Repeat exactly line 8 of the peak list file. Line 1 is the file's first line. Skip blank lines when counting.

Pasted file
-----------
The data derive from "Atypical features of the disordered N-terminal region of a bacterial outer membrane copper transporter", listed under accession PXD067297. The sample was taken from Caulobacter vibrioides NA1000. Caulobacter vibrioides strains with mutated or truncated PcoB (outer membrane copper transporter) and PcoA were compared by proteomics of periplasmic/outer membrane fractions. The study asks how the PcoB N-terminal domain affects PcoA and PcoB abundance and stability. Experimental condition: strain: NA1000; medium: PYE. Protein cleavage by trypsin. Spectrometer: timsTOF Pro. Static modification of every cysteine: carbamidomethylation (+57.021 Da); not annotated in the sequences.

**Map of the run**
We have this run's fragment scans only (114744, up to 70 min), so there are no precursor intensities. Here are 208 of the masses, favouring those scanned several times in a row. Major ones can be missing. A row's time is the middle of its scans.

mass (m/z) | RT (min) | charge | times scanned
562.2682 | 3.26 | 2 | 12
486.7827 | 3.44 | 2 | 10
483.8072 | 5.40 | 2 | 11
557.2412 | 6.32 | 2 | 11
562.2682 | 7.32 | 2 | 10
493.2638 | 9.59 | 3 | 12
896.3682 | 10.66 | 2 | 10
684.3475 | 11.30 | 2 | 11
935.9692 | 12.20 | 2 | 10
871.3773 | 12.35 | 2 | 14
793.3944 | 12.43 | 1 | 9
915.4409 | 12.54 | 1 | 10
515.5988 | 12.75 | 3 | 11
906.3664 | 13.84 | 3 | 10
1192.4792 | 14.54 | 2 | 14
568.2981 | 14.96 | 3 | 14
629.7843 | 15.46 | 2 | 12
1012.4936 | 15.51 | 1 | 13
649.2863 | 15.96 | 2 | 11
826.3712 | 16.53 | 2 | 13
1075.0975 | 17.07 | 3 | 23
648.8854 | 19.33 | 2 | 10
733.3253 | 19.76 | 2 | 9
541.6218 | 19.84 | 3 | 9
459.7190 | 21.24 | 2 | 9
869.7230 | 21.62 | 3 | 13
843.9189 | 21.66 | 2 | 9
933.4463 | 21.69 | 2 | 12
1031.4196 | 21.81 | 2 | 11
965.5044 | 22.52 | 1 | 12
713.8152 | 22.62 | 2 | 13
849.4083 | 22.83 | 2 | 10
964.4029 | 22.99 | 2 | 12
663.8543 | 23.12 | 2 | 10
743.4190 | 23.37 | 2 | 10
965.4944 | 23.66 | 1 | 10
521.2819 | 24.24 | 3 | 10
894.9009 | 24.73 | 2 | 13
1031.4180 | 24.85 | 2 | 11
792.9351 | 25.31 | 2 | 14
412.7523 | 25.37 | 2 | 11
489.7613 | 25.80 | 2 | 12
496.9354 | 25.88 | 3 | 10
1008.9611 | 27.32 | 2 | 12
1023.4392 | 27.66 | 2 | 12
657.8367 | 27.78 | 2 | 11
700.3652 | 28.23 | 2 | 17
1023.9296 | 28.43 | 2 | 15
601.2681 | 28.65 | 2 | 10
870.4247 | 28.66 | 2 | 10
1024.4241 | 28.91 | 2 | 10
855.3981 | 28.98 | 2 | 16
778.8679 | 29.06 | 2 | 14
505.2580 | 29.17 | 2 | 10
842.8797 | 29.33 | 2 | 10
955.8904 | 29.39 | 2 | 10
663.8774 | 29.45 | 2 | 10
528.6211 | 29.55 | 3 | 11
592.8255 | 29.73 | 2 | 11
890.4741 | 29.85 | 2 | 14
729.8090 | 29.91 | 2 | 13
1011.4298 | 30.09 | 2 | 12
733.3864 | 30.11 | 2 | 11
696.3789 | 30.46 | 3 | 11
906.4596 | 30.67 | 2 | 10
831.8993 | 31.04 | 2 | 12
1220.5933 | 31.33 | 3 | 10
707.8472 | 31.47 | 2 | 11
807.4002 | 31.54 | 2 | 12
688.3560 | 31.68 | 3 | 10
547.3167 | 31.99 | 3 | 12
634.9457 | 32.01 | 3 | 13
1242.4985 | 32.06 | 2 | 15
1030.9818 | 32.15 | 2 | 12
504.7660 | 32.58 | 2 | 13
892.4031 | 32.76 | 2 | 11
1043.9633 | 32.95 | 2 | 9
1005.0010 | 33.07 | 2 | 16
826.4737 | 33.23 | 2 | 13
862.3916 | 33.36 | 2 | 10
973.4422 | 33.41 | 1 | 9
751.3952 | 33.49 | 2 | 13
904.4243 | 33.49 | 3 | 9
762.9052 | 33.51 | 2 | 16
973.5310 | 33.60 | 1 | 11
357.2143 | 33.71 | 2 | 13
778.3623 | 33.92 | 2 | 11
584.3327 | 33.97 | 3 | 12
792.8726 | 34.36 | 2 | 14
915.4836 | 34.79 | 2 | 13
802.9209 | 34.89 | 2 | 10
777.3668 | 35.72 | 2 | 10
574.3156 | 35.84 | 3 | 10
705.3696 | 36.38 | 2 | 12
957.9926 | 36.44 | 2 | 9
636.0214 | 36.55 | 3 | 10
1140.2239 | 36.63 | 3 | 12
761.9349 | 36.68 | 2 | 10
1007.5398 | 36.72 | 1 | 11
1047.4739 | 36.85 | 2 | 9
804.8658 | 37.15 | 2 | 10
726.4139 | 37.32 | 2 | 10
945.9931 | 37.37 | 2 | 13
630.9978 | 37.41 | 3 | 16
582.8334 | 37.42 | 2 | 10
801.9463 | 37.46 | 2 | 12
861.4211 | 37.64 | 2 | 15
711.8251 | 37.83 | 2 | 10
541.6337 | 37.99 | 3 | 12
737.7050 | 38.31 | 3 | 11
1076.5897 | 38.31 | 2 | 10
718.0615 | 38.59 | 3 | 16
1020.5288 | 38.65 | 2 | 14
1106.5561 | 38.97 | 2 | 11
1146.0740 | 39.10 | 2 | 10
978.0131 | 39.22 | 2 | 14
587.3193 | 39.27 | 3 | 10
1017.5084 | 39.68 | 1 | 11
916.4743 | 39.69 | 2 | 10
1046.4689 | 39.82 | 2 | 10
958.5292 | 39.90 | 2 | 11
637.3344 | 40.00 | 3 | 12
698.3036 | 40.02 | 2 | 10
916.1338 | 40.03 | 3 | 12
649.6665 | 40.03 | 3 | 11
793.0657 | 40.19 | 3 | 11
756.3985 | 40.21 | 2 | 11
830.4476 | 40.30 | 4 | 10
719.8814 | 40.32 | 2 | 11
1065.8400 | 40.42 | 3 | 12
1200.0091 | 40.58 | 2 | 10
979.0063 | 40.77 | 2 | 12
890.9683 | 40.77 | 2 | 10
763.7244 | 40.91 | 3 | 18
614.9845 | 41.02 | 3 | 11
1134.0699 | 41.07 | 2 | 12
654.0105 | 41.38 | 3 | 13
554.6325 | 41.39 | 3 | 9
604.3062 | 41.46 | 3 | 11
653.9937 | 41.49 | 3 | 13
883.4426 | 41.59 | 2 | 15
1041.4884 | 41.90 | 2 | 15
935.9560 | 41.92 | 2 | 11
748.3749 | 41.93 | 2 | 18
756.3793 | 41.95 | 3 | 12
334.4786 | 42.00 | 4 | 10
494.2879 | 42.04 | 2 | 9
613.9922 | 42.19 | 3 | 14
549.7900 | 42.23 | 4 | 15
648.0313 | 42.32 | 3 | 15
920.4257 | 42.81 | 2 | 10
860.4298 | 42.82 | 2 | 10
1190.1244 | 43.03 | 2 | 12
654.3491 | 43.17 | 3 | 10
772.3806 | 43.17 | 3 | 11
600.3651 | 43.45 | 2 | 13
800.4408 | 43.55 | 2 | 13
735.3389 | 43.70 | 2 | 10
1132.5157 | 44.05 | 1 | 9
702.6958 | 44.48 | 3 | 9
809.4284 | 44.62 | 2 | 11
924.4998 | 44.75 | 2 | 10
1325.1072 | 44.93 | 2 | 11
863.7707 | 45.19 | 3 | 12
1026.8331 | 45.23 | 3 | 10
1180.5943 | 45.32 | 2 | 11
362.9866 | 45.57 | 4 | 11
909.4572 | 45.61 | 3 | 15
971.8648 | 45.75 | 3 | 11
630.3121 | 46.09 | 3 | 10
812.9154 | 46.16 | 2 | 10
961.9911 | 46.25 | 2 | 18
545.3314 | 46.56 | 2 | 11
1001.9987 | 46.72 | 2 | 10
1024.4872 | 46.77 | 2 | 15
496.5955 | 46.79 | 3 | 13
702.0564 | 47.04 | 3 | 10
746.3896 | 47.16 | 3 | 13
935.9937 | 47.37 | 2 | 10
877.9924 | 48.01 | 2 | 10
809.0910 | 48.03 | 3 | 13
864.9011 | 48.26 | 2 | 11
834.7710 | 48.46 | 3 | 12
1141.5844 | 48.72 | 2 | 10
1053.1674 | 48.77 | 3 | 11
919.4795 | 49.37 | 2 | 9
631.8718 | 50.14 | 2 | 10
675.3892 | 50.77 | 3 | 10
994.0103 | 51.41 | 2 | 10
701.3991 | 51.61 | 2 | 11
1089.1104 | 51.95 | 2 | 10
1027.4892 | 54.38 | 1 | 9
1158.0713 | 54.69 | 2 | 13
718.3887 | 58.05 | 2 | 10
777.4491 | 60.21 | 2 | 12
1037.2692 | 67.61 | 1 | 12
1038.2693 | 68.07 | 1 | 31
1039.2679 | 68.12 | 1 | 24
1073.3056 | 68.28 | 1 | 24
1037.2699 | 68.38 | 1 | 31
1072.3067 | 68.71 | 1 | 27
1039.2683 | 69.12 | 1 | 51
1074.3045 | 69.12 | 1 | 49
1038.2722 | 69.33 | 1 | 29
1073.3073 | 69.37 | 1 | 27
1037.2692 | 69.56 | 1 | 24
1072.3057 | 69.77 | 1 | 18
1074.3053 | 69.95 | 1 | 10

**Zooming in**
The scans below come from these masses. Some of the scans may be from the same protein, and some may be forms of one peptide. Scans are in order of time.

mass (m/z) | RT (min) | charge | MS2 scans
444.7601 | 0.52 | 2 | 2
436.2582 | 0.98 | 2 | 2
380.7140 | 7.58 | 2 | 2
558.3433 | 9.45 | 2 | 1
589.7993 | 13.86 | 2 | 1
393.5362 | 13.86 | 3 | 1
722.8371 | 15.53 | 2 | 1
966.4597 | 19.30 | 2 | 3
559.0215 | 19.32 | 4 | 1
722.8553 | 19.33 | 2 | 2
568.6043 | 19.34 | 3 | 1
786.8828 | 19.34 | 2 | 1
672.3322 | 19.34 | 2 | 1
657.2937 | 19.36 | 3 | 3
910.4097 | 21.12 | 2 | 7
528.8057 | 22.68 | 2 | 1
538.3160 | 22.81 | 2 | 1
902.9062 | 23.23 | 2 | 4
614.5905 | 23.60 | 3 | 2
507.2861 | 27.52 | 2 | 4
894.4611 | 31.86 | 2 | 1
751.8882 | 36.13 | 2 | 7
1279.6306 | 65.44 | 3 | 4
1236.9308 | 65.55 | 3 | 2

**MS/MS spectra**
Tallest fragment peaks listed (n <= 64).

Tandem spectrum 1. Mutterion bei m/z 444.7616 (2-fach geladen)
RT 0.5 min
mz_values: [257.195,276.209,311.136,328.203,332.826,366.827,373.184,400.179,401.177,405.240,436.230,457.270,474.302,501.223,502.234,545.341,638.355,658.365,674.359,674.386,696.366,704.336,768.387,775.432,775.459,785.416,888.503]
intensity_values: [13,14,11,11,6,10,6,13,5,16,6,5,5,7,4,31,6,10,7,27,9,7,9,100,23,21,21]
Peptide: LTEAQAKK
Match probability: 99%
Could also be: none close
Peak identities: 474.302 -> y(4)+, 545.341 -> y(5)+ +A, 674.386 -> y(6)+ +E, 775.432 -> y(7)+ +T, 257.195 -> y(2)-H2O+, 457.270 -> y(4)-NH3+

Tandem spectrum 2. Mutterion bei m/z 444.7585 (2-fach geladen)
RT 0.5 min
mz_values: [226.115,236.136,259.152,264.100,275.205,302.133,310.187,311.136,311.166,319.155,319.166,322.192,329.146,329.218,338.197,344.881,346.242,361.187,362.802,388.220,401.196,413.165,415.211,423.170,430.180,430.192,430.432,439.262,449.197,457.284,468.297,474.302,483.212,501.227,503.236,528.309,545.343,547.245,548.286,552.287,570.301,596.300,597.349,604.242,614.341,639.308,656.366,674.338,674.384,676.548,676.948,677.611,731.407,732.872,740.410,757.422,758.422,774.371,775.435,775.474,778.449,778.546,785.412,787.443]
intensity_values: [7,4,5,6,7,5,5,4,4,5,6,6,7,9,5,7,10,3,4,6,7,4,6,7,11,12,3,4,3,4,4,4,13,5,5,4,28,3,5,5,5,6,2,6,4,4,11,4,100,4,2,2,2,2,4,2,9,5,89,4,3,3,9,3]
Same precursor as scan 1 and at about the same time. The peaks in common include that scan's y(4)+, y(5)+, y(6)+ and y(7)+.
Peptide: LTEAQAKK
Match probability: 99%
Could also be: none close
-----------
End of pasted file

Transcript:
557.2412 | 6.32 | 2 | 11